Mr. Bernstein reported as follows:
(1) The agreement which Mr. Rublee took away with him is the best that the Nazis can be expected to offer.
(2) The Nazis will live up to whatever they promised.
(3) American Jewry ought to cooperate fully with the plan, no matter how distasteful some of its terms may be.
(4) Germany has learned to respect America, it is time for Ambassador Wilson to come back to his post, and American Jewry ought to do nothing to prevent this development.
What I said was as follows:
(1) The agreement which Mr. Rublee took away with him was undoubtedly the best that anybody could obtain from the Germans and represented the limit of cooperation (if one might even call it cooperation) which the radicals would agree to. Göring made these concessions, but I have reason to know that the Secret Police were not in favor of going so far.
(2) I did not say that the Nazis would live up to whatever they promised. That is a general statement which nobody knowing the German situation could possibly make. I said to Mr. Bernstein that I was very sure that they would carry out the general scheme of the plan, providing that the Intergovernmental Committee were able to arrange for the emigration of substantial numbers of people. I said that the general arrangement of the plan would be carried out because I personally knew that both Göring and Hitler were agreeable to the scheme and therefore such persons as Himmler, Streicher and Goebbels would not dare to go back on it; that there would undoubtedly be chiseling and that the refugees would be victimized, but that they would certainly carry out those parts of the plan that were to their advantage.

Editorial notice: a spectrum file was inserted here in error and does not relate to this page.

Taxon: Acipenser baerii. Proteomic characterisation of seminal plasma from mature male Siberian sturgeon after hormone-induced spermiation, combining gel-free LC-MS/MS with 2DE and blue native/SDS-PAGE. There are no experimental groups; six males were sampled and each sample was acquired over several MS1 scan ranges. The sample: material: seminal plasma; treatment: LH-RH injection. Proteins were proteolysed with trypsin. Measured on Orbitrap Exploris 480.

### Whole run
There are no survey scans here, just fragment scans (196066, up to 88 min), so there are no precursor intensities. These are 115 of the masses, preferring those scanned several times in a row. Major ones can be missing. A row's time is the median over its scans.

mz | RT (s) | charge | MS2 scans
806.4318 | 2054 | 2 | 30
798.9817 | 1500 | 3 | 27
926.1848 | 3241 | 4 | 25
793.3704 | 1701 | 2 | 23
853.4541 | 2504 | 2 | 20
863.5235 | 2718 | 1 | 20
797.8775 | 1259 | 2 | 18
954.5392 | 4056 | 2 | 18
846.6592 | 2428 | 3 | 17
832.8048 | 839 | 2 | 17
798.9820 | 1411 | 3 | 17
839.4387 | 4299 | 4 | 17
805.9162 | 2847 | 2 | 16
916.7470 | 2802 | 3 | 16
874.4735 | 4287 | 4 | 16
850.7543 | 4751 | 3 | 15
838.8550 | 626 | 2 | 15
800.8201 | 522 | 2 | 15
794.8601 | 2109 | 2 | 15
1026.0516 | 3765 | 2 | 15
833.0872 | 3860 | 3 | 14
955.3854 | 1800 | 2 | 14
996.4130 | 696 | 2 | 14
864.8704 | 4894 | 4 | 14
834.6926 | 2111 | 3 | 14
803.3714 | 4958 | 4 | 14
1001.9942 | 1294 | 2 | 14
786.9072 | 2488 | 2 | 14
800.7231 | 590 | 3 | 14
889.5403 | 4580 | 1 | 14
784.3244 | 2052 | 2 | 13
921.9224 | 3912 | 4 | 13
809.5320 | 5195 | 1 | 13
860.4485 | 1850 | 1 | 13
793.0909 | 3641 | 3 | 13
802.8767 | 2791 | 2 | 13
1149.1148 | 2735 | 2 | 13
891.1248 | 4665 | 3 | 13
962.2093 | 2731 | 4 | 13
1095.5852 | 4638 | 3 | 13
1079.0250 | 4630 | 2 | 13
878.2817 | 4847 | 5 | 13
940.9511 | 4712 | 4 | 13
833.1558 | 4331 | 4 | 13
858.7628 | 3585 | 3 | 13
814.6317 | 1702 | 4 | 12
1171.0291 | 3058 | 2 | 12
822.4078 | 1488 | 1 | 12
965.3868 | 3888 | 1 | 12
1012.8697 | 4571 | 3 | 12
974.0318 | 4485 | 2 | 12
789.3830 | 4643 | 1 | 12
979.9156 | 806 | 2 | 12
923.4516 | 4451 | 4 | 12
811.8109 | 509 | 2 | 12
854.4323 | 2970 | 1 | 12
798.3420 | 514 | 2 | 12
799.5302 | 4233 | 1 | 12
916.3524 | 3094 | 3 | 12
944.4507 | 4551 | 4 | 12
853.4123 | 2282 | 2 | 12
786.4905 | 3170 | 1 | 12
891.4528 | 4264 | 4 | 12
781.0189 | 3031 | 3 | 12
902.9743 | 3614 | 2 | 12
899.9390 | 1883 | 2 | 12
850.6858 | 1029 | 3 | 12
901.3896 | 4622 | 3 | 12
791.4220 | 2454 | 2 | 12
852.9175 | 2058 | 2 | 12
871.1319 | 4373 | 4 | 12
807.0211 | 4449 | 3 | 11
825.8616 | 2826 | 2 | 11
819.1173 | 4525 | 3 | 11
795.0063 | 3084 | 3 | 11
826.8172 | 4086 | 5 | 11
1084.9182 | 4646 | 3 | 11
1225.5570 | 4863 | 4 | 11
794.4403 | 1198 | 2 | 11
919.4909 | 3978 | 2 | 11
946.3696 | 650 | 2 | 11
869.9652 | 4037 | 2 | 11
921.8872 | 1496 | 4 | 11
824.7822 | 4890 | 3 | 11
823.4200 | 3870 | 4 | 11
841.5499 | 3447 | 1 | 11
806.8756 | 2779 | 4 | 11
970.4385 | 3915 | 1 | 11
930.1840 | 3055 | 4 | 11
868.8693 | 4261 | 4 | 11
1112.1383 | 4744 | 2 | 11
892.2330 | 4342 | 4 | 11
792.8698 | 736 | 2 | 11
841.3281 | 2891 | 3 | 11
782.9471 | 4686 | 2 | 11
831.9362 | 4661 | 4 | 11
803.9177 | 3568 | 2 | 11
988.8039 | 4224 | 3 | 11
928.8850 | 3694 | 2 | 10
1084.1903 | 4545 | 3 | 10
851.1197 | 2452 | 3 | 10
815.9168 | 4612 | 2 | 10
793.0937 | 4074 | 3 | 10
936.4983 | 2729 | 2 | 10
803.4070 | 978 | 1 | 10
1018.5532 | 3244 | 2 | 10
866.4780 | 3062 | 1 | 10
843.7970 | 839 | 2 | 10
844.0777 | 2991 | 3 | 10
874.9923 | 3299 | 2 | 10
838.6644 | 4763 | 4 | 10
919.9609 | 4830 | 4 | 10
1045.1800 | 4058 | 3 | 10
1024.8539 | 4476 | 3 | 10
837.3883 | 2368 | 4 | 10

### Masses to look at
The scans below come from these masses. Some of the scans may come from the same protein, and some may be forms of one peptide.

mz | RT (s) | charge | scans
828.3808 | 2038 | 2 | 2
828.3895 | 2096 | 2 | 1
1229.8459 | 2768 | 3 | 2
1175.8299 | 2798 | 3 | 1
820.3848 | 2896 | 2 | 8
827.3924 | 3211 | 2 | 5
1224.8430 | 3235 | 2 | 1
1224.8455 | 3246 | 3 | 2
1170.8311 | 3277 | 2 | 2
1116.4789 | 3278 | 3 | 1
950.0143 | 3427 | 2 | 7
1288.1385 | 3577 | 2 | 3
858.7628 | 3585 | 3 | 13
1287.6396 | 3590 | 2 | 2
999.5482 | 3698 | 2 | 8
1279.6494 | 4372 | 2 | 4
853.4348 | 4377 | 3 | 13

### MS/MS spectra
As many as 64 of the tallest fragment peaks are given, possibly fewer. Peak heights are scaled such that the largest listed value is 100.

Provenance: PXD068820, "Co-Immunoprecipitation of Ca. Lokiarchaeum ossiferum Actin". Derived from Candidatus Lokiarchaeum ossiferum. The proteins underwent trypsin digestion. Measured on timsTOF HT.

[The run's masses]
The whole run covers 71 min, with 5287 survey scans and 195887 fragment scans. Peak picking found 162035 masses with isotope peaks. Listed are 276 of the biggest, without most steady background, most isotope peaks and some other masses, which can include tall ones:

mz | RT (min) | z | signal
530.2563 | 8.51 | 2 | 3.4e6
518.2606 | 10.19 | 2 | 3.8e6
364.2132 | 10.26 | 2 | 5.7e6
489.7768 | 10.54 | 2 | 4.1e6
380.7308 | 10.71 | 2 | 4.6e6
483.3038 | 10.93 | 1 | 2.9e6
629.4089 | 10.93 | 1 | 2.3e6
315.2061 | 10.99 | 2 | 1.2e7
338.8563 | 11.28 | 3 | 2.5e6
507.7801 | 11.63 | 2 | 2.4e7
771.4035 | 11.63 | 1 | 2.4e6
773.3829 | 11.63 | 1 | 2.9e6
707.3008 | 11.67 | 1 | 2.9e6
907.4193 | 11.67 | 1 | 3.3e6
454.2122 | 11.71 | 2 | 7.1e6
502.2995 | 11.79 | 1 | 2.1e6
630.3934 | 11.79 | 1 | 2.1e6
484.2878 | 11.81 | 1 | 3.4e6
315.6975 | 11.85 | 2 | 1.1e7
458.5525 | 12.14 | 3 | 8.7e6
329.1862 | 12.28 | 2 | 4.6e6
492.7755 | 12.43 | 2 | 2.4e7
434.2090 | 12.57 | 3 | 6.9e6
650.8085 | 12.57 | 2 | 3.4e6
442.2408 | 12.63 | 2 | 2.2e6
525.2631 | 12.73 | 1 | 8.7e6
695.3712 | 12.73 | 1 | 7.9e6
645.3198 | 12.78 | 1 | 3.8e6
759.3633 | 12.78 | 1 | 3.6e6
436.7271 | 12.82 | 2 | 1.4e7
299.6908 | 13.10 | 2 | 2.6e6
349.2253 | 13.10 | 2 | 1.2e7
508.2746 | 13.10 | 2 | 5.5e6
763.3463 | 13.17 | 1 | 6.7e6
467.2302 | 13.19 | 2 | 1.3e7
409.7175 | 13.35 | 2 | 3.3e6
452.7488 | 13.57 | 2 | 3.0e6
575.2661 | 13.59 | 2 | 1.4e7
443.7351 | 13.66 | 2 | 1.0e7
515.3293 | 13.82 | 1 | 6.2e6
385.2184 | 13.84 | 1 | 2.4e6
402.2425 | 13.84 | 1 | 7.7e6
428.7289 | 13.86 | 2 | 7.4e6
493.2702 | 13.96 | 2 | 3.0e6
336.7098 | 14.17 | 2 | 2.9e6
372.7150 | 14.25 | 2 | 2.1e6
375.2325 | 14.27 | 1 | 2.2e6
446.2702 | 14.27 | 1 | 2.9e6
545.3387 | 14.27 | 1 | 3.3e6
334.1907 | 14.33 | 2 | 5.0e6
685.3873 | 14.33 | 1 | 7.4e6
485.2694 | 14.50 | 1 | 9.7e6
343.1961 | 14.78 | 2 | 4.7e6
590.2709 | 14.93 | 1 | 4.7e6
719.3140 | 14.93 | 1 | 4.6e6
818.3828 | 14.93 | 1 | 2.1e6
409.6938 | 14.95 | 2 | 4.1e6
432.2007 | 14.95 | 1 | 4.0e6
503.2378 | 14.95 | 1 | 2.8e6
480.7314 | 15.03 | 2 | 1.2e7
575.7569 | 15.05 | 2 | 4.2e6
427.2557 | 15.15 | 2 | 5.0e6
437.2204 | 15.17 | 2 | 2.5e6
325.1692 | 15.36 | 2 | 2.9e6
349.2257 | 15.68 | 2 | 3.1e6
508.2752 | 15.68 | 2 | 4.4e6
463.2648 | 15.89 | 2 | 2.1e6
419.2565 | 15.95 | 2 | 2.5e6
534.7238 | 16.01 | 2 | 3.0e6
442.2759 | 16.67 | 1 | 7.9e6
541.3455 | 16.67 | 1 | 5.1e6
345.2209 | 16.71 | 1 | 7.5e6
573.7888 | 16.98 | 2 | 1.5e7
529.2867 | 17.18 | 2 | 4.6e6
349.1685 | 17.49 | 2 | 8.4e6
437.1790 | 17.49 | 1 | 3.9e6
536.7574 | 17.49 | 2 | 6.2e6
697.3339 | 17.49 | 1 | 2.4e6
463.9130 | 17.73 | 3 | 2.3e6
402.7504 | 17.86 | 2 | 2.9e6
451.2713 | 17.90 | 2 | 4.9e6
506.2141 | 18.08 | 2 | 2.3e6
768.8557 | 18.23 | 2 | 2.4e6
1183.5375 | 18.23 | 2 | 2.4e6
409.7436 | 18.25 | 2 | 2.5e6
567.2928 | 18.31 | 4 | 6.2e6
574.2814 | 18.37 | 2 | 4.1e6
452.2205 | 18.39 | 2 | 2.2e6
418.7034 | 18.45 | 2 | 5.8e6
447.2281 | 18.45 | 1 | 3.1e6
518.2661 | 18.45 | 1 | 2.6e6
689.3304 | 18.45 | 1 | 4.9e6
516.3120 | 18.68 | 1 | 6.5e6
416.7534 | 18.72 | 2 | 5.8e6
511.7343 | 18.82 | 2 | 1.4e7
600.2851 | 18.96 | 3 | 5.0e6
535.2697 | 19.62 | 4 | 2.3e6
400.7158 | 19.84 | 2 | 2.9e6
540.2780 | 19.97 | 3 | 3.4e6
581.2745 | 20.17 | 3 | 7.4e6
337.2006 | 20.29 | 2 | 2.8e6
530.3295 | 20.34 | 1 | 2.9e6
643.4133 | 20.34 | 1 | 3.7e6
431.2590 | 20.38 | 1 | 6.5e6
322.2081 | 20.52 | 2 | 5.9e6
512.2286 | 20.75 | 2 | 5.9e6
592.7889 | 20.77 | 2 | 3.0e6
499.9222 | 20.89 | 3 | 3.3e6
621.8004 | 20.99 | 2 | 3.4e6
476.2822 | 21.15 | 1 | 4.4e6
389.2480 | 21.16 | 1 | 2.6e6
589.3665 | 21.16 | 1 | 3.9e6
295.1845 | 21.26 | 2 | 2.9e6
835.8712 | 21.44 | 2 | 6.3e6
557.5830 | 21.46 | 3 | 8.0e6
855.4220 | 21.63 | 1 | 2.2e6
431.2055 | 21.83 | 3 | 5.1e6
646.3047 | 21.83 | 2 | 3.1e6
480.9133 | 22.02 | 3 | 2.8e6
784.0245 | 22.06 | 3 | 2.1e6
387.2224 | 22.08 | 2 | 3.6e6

(3) I do not remember having said that American Jewry ought to cooperate fully with the plan, no matter how distasteful some of its terms might be. The purpose of my speaking to Bernstein was of course to get him to use his influence in the United States to see that the plan, if the details should be published, should not be rejected, as in that case I saw only chaos.
(4) With regard to the fourth point - as you know, I have held the view that in times of crisis and great stress it is advisable to be as well represented abroad as possible, and at the time of the conversation I thought that it would be generally in the interest of all concerned to have Ambassador Wilson return. I was particularly anxious to impress upon Mr. Bernstein the inadvisability of leading members of the Jewish community in America doing anything to prevent the return of the Ambassador, as the National Socialist leaders were inclined to blame the Jews for the Ambassador's retention in America. I thought that Mr. Bernstein was in a position to present an interpretation of the situation which might be most advantageous and helpful for all concerned.